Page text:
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Fannie Bialek

Fannie Bialek an Assistant Professor of Religion and Politics at the John C. Danforth Center on Religion and Politics at Washington University in St. Louis. Her work focuses on contemporary religious and philosophical approaches to interpersonal relationships marked by love, valuing, and care, or their absence.  She is currently working on a book on love and obligation in interpersonal and political relationships entitled Love in Time, and a second project on individualism, vulnerability, and power critique entitled Vulnerability and Power: The Promise of Relational Ethics. After graduating from Princeton University summa cum laude in Religion, Bialek earned a Ph.D. in Religion and Critical Thought from Brown University, where she then taught as a Visiting Assistant Professor before moving to Washington University in the fall of 2016. Alongside her teaching and research, Bialek has worked in sexual health education and intimate violence response and prevention for over a decade.



Where relationality is most productive in critical projects is where it transcends its projects of critique and explores the possibilities—ethical, political, and theological—of its account of subjectivity and community.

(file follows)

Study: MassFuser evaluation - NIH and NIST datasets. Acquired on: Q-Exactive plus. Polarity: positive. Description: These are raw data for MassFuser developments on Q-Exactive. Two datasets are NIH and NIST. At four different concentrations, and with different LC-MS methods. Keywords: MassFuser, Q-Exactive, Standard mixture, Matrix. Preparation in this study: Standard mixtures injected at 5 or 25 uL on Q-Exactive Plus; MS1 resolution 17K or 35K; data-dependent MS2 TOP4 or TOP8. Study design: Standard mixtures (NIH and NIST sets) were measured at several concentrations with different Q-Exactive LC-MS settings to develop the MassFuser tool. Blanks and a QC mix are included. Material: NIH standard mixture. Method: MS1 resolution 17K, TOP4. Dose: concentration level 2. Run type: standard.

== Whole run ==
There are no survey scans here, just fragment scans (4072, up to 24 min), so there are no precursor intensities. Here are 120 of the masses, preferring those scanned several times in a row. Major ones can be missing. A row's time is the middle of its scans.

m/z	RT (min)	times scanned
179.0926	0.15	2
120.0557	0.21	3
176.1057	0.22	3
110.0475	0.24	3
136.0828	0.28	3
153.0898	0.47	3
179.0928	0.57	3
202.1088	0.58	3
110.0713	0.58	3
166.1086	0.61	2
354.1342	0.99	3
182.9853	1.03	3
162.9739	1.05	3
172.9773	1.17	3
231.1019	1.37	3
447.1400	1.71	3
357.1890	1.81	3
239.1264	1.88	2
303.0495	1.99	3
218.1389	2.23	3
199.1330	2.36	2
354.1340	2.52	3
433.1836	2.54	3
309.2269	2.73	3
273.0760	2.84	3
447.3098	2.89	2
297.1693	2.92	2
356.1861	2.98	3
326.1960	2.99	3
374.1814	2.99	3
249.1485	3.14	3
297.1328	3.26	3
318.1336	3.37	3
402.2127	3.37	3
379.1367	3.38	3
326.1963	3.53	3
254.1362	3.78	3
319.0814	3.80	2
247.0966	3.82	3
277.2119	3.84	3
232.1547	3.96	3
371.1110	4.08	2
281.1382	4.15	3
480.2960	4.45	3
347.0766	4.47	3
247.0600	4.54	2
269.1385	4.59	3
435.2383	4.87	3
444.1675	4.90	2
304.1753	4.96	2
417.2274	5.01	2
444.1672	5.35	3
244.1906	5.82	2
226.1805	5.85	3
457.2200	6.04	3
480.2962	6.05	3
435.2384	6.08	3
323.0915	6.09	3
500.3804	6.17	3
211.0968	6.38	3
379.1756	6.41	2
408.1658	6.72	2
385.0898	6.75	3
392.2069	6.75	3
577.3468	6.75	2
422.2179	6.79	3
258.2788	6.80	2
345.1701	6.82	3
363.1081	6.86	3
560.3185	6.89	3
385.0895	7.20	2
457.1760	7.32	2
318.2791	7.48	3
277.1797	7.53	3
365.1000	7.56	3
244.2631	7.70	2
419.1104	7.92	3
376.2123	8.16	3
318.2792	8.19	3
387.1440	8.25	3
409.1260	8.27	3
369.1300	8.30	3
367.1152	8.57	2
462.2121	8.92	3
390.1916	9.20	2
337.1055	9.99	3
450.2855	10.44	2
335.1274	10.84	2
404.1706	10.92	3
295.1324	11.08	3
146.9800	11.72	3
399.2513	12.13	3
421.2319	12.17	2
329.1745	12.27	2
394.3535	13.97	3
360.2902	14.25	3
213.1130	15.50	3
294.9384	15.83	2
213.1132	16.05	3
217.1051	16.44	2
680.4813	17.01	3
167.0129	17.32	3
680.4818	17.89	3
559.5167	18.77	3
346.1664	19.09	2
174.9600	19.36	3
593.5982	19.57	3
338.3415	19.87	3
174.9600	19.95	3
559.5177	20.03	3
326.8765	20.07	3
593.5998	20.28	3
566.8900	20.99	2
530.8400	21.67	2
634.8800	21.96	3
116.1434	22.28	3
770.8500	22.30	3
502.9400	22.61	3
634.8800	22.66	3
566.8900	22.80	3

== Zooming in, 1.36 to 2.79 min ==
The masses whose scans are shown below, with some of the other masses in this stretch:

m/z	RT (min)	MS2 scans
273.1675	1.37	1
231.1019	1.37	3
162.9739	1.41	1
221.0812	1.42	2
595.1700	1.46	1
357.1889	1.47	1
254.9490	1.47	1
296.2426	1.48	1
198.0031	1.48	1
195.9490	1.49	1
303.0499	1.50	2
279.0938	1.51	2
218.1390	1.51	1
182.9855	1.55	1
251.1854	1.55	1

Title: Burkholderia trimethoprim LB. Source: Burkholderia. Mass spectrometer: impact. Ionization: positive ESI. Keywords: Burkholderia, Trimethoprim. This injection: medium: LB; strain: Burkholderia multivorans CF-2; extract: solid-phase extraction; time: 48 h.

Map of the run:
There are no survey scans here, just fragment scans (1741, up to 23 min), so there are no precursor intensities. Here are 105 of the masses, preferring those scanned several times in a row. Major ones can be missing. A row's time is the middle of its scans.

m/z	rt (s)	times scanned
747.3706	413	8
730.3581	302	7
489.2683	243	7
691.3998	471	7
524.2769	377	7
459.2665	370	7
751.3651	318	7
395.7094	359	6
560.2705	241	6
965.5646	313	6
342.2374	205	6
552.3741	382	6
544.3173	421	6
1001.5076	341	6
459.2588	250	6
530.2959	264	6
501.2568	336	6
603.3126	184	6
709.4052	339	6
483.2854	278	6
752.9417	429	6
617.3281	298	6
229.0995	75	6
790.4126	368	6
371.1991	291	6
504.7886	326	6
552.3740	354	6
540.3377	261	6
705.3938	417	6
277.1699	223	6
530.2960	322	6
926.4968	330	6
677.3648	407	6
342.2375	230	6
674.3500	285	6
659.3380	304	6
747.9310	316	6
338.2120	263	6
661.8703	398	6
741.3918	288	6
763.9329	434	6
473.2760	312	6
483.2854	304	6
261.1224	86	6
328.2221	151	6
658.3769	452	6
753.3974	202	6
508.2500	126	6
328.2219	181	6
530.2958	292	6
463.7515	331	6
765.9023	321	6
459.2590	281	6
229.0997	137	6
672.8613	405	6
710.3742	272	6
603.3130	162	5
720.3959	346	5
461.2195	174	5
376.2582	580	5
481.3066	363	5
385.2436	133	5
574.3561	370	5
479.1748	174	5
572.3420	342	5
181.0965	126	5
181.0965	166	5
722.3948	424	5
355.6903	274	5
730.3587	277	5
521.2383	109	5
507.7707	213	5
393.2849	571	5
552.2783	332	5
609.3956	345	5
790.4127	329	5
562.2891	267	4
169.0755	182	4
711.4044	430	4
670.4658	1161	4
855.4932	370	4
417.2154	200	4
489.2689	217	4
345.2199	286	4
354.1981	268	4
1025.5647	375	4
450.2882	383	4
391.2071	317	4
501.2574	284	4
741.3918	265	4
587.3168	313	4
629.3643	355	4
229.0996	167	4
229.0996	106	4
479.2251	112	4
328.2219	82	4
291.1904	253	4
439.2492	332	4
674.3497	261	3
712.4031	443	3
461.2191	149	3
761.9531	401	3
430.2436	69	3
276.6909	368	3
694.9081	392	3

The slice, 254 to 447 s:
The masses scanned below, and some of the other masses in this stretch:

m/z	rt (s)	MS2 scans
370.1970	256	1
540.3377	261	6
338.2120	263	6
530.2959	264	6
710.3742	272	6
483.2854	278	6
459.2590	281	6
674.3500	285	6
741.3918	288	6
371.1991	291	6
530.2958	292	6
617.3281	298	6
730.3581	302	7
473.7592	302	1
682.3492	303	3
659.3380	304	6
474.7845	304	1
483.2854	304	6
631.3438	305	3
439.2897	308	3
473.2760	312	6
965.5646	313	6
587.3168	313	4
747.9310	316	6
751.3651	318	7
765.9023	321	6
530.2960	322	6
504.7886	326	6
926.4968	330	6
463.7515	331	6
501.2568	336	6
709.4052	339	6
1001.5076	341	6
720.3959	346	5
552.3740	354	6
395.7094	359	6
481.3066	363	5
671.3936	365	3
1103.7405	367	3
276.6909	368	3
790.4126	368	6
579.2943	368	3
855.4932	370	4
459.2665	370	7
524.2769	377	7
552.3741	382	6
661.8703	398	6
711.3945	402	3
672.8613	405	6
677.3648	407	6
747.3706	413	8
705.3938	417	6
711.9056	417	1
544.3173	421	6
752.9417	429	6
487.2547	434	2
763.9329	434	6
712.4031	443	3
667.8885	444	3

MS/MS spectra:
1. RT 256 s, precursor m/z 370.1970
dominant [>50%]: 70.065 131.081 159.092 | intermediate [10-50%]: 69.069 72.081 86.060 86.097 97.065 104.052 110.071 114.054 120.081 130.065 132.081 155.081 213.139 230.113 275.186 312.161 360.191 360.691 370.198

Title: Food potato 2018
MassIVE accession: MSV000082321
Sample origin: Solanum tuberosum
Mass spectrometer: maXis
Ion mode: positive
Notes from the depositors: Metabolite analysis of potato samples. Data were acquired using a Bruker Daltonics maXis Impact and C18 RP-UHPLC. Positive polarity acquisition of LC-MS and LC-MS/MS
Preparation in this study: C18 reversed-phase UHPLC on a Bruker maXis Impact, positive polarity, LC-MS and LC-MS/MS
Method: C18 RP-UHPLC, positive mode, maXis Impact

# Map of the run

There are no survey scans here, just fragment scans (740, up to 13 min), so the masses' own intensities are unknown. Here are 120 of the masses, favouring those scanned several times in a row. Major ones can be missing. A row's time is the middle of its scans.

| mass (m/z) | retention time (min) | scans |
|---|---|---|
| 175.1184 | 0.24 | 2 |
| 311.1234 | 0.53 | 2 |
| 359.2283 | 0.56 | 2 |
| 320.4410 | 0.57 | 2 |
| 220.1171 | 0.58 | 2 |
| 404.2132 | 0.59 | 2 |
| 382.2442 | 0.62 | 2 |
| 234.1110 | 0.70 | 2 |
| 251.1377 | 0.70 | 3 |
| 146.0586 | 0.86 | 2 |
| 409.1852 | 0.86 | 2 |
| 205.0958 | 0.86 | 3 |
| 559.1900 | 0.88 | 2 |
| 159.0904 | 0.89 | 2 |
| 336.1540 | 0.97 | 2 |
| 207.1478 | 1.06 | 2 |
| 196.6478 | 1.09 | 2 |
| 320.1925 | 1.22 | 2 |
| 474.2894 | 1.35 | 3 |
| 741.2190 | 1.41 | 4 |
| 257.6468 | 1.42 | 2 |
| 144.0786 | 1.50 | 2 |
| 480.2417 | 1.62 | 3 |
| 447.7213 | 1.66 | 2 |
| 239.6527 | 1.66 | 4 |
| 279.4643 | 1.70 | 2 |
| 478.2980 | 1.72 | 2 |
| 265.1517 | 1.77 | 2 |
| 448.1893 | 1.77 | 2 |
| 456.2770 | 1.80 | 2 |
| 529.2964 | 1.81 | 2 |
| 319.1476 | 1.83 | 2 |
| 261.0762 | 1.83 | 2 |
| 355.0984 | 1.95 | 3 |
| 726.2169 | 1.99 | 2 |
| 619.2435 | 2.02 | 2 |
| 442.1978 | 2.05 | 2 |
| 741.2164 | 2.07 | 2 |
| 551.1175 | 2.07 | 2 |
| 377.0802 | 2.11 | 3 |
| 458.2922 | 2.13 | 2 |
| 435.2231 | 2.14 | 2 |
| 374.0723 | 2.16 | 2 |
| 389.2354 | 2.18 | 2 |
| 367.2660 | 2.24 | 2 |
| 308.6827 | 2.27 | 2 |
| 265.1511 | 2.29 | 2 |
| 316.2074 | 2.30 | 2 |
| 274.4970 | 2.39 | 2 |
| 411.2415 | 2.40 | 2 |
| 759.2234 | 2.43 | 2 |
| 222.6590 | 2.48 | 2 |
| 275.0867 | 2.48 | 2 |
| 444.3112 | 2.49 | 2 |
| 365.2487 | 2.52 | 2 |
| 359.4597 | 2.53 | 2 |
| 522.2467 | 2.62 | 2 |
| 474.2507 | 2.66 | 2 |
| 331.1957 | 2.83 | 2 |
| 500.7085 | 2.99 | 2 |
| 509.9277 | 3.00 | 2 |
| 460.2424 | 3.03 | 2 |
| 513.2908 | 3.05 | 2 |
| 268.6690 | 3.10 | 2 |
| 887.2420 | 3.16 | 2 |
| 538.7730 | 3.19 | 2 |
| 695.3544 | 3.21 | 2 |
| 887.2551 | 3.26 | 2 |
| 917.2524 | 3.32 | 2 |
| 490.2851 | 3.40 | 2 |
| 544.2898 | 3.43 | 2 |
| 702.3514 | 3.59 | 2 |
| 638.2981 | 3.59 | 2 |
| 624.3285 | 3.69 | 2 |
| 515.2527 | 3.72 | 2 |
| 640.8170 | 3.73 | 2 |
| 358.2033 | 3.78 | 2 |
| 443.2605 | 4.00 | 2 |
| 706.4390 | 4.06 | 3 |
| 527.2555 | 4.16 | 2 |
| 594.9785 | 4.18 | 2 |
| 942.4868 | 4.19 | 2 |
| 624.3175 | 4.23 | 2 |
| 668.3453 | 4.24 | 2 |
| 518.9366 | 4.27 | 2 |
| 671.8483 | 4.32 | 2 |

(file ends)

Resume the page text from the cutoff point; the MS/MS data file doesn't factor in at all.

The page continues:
Preparation, Preservation, and Possibility under Title IX

The structure of Title IX actually bears the right shape of how sexual violence should be addressed, if not the language or content sufficient to address such a horror.

The Rupture of Desire: An Interview with China Miéville

The following is a small portion of a longer interview with China Miéville in the journal Political Theology.

Pussy Riot and the Church

This piece is from the Political Theology Network archives originally posted on August 23, 2012.

In Memoriam:                                                                      Metropolitan John D. Zizioulas and the Journey of Theology Toward the Future

The prominent Eastern Orthodox theologian Metropolitan John D. Zizioulas of Pergamon (Ecumenical Patriarchate) passed in Athens, on February 2, 2023.


From Myanmar to Mariupol, from the streets of Memphis to the waves and winds of the Mediterranean Sea: resistance to violence takes many forms. So does political protest against precarity. At which point does the unavoidable vulnerability of the living condition come to expression as political agency? Can such precarious politics constitute or configure an alternative community?